“You absolutely did,” he would assure me.
He did this with me every night. For months. It would go on for an hour or longer, but it worked. Now he just does a quick check of all the locks and I’m satisfied with that.
I look at my phone lying beside my bed. I’m itching to call him. I want to ask him if he’s angry at me. I want to tell him I love him, even though I don’t want a baby. Also, I’m worried I left the stove on.
I pick up my phone and select Matt’s number from my list of favorites. It rings twice before he picks up.
“Anna?” He sounds baffled.
I want to ask him if he hates me for not wanting to bear his children, but instead, I blurt out, “Did I leave the stove on?”
He sighs heavily. “Hold on.”
He can’t hold his phone and wheel his chair at the same time, so he must put down the phone to get to the kitchen. After a few seconds, he says, “It’s off.”
“Oh,” I say. “Good.”
“And the back door is locked,” he adds.
“Okay,” I mumble. I hadn’t been thinking about the back door, but it’s good to know. “Did you wash the dishes from dinner?”
“Yes, I did.”
There’s silence on the line between us. And it’s not good silence, like when we’ve just made love and we lie next to each other, just holding hands quietly as he gazes at me.
“Listen,” I say to break the silence.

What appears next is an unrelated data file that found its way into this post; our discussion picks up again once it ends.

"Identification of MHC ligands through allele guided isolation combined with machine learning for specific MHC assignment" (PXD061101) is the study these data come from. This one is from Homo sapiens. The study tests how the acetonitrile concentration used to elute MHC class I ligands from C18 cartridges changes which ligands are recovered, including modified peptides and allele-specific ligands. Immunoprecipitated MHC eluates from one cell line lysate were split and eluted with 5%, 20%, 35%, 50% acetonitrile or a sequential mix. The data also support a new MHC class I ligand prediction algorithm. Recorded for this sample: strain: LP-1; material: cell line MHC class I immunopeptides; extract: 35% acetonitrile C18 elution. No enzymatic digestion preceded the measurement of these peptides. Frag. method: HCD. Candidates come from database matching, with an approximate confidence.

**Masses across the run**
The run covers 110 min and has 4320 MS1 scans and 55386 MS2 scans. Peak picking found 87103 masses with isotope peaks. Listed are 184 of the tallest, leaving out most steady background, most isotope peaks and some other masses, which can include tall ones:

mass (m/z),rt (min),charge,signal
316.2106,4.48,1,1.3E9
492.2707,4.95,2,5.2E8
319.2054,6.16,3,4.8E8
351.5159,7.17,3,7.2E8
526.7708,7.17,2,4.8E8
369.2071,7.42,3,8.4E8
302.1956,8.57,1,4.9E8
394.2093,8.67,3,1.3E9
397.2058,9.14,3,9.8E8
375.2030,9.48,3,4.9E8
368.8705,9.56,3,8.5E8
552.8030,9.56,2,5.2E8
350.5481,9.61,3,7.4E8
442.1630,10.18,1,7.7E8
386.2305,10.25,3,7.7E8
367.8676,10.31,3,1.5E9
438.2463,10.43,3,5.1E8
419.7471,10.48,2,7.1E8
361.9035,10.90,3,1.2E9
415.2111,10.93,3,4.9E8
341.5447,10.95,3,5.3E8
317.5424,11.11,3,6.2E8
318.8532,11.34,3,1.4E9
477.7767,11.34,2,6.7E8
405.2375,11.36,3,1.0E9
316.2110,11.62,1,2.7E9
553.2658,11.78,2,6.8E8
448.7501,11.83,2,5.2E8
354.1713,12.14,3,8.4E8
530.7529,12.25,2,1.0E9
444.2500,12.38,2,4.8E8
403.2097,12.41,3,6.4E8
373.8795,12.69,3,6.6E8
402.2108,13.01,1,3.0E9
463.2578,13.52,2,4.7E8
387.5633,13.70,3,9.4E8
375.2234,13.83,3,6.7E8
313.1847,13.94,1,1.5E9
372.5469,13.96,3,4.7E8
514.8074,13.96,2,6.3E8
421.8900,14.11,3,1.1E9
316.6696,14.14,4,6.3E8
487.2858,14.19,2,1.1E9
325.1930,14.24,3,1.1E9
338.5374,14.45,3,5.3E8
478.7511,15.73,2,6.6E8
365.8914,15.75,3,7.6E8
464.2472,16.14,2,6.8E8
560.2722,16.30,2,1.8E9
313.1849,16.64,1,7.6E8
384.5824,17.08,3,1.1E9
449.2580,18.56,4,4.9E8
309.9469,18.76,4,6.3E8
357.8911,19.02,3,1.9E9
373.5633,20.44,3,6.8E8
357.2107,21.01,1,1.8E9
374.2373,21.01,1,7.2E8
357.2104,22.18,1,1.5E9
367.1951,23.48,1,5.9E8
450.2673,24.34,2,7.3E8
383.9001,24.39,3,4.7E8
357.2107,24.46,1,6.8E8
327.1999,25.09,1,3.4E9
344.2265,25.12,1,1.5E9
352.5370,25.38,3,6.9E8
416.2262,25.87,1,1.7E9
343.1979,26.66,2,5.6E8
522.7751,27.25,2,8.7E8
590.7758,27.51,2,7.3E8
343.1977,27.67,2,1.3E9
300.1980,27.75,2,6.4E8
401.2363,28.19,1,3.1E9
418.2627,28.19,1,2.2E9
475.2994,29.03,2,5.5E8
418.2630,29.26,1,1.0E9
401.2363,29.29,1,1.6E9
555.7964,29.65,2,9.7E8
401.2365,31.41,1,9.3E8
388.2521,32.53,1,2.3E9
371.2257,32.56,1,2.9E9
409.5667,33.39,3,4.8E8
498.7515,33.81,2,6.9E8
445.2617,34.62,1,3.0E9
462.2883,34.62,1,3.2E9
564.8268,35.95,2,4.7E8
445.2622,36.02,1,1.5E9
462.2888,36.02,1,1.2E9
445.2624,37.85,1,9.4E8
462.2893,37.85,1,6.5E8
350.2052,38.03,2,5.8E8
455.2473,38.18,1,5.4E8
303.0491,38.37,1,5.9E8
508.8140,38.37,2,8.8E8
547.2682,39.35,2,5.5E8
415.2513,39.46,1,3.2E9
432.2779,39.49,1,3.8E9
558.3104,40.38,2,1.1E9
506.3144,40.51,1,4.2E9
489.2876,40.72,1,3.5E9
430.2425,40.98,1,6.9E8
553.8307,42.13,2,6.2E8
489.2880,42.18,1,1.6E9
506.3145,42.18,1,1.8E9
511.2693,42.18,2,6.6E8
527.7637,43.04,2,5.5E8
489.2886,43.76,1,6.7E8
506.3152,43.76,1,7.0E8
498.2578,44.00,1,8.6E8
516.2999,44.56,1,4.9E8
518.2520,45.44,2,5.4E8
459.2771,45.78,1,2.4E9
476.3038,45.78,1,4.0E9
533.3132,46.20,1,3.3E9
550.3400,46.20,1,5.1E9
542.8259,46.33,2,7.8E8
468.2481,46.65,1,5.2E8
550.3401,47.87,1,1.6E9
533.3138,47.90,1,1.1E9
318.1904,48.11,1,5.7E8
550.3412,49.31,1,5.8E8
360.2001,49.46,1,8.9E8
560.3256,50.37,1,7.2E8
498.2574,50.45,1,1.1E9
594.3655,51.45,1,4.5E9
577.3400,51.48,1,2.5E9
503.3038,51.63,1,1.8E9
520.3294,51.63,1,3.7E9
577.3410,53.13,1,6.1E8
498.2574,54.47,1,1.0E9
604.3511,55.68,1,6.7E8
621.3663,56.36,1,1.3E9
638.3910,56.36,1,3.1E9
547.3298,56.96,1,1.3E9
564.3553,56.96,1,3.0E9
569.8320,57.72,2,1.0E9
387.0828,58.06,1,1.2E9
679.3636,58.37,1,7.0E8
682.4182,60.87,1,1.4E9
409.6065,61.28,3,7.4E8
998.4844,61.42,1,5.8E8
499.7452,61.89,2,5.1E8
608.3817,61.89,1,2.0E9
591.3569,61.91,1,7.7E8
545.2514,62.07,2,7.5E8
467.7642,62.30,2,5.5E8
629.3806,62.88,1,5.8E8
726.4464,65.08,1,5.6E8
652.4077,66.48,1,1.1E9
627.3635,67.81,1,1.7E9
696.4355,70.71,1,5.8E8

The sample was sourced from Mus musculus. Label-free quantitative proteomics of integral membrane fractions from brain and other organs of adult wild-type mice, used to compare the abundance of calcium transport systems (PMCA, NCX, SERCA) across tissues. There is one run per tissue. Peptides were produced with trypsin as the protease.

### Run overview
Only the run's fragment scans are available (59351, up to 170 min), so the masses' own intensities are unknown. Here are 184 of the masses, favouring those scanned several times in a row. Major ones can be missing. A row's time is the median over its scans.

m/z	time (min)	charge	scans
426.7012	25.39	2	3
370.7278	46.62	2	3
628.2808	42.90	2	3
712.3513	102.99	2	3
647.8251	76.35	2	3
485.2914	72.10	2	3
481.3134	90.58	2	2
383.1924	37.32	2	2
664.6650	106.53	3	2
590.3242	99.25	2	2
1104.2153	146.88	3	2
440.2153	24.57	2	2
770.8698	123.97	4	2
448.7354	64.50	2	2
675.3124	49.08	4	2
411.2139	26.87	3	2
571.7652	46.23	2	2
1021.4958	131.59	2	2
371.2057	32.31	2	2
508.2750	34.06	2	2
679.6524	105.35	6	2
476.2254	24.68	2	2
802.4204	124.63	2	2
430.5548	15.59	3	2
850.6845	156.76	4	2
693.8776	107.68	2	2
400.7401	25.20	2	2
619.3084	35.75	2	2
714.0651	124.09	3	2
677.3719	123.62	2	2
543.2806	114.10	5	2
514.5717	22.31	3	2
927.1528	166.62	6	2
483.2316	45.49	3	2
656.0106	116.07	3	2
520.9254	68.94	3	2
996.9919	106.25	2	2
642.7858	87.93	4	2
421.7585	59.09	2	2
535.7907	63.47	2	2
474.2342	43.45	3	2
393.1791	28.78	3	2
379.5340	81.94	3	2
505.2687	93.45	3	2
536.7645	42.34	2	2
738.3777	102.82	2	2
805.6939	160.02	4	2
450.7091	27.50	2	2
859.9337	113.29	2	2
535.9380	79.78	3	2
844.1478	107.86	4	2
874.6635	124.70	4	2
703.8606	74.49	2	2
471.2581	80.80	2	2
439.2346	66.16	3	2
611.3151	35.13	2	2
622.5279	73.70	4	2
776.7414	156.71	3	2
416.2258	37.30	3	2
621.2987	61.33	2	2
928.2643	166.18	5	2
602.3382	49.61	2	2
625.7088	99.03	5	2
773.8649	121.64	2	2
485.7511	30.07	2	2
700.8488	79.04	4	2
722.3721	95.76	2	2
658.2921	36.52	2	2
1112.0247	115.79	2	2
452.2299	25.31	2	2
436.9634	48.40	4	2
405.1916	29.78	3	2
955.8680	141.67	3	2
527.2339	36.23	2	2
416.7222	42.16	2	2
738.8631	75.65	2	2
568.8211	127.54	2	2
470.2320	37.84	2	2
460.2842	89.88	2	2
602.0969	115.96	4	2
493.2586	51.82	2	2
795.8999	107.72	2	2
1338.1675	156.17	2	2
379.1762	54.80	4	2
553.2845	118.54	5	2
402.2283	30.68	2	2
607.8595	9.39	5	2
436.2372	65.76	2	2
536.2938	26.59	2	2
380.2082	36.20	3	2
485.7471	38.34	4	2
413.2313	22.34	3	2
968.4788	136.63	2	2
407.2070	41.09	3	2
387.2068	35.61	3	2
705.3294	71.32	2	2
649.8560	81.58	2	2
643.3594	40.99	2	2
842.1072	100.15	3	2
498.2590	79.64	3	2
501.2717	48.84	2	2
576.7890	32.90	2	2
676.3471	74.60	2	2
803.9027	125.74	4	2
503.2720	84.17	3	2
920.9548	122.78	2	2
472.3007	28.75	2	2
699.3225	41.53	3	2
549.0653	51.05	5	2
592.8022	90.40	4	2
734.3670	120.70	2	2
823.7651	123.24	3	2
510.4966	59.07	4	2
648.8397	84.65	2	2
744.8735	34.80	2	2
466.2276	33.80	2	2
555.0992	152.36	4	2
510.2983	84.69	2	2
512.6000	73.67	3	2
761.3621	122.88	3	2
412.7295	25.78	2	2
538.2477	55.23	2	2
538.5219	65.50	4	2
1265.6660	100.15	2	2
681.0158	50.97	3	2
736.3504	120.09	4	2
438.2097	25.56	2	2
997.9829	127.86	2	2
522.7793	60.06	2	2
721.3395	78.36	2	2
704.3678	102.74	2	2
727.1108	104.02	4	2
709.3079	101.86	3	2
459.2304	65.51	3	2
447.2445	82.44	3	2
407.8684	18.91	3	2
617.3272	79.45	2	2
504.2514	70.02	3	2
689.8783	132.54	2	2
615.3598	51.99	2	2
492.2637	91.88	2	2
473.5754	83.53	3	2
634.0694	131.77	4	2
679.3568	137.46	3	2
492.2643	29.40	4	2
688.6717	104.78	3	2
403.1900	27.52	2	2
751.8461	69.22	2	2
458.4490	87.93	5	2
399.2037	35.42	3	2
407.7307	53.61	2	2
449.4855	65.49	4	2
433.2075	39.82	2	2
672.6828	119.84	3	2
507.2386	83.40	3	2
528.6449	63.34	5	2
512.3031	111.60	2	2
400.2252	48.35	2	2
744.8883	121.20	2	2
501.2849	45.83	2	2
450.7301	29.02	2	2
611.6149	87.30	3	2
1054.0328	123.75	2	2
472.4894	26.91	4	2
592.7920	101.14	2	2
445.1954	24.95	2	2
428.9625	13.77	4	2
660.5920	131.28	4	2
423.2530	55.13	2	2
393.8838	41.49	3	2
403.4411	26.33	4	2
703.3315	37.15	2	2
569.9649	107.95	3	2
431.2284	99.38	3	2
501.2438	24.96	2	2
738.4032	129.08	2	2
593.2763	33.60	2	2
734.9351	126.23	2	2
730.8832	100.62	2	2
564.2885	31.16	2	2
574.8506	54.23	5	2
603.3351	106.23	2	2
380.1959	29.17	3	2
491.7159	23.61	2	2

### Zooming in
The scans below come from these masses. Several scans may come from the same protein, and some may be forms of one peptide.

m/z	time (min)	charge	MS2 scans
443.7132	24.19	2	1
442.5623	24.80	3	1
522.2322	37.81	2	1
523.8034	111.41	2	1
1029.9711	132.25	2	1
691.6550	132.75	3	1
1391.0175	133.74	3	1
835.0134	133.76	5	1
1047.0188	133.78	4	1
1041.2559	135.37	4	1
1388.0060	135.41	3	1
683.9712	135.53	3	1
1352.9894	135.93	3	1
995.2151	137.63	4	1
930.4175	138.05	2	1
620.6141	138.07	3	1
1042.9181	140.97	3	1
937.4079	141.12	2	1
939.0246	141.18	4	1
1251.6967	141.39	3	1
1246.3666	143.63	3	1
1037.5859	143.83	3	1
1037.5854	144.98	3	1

“I was just thinking…” I bite my lip. “Maybe we should get a new house. To live in.” I don’t know why I added that last part. Of course we’d live in the house. What else would we do with it? “Because… well, I know how hard it is for you with the stairs. And the bathroom.”
Matt is quiet for another few moments. “That would be great.”
“Good.” My pounding heart slows a few beats. A new house. I could deal with that. It might even be nice. “I’ll call a real estate agent tomorrow and we can start looking.”
“Okay,” he agrees. “Except…”
“I still want to try for a baby, Anna.”
“But we’re getting a new house,” I whisper pathetically.
“Yeah, and I’m glad,” he says. “You know I wanted a new house. But I also don’t want to rule out the idea of us having a child together.”
“I just…” I grip the phone so tightly that my fingers start to tingle. “I don’t think this is the sort of conversation we should have on the phone.”
“Anna.” I can tell from his voice that he’s starting to get angry. “I’m in the fucking kitchen, okay? You want me to come upstairs and we’ll talk about this more?”
I swallow hard. “No, I don’t.”
“Another time then.”
It isn’t a question. Another time then. For once, Matt isn’t going to let me off the hook. He wants to have a baby. Maybe I can make him see reason, but he isn’t going to just let this go. It’s clearly important to him. And we don’t have forever.
“Are you coming to bed?” I whisper.
“Not yet,” he sighs. “Maybe… I don’t know. In a while.”
I can’t sleep without you next to me.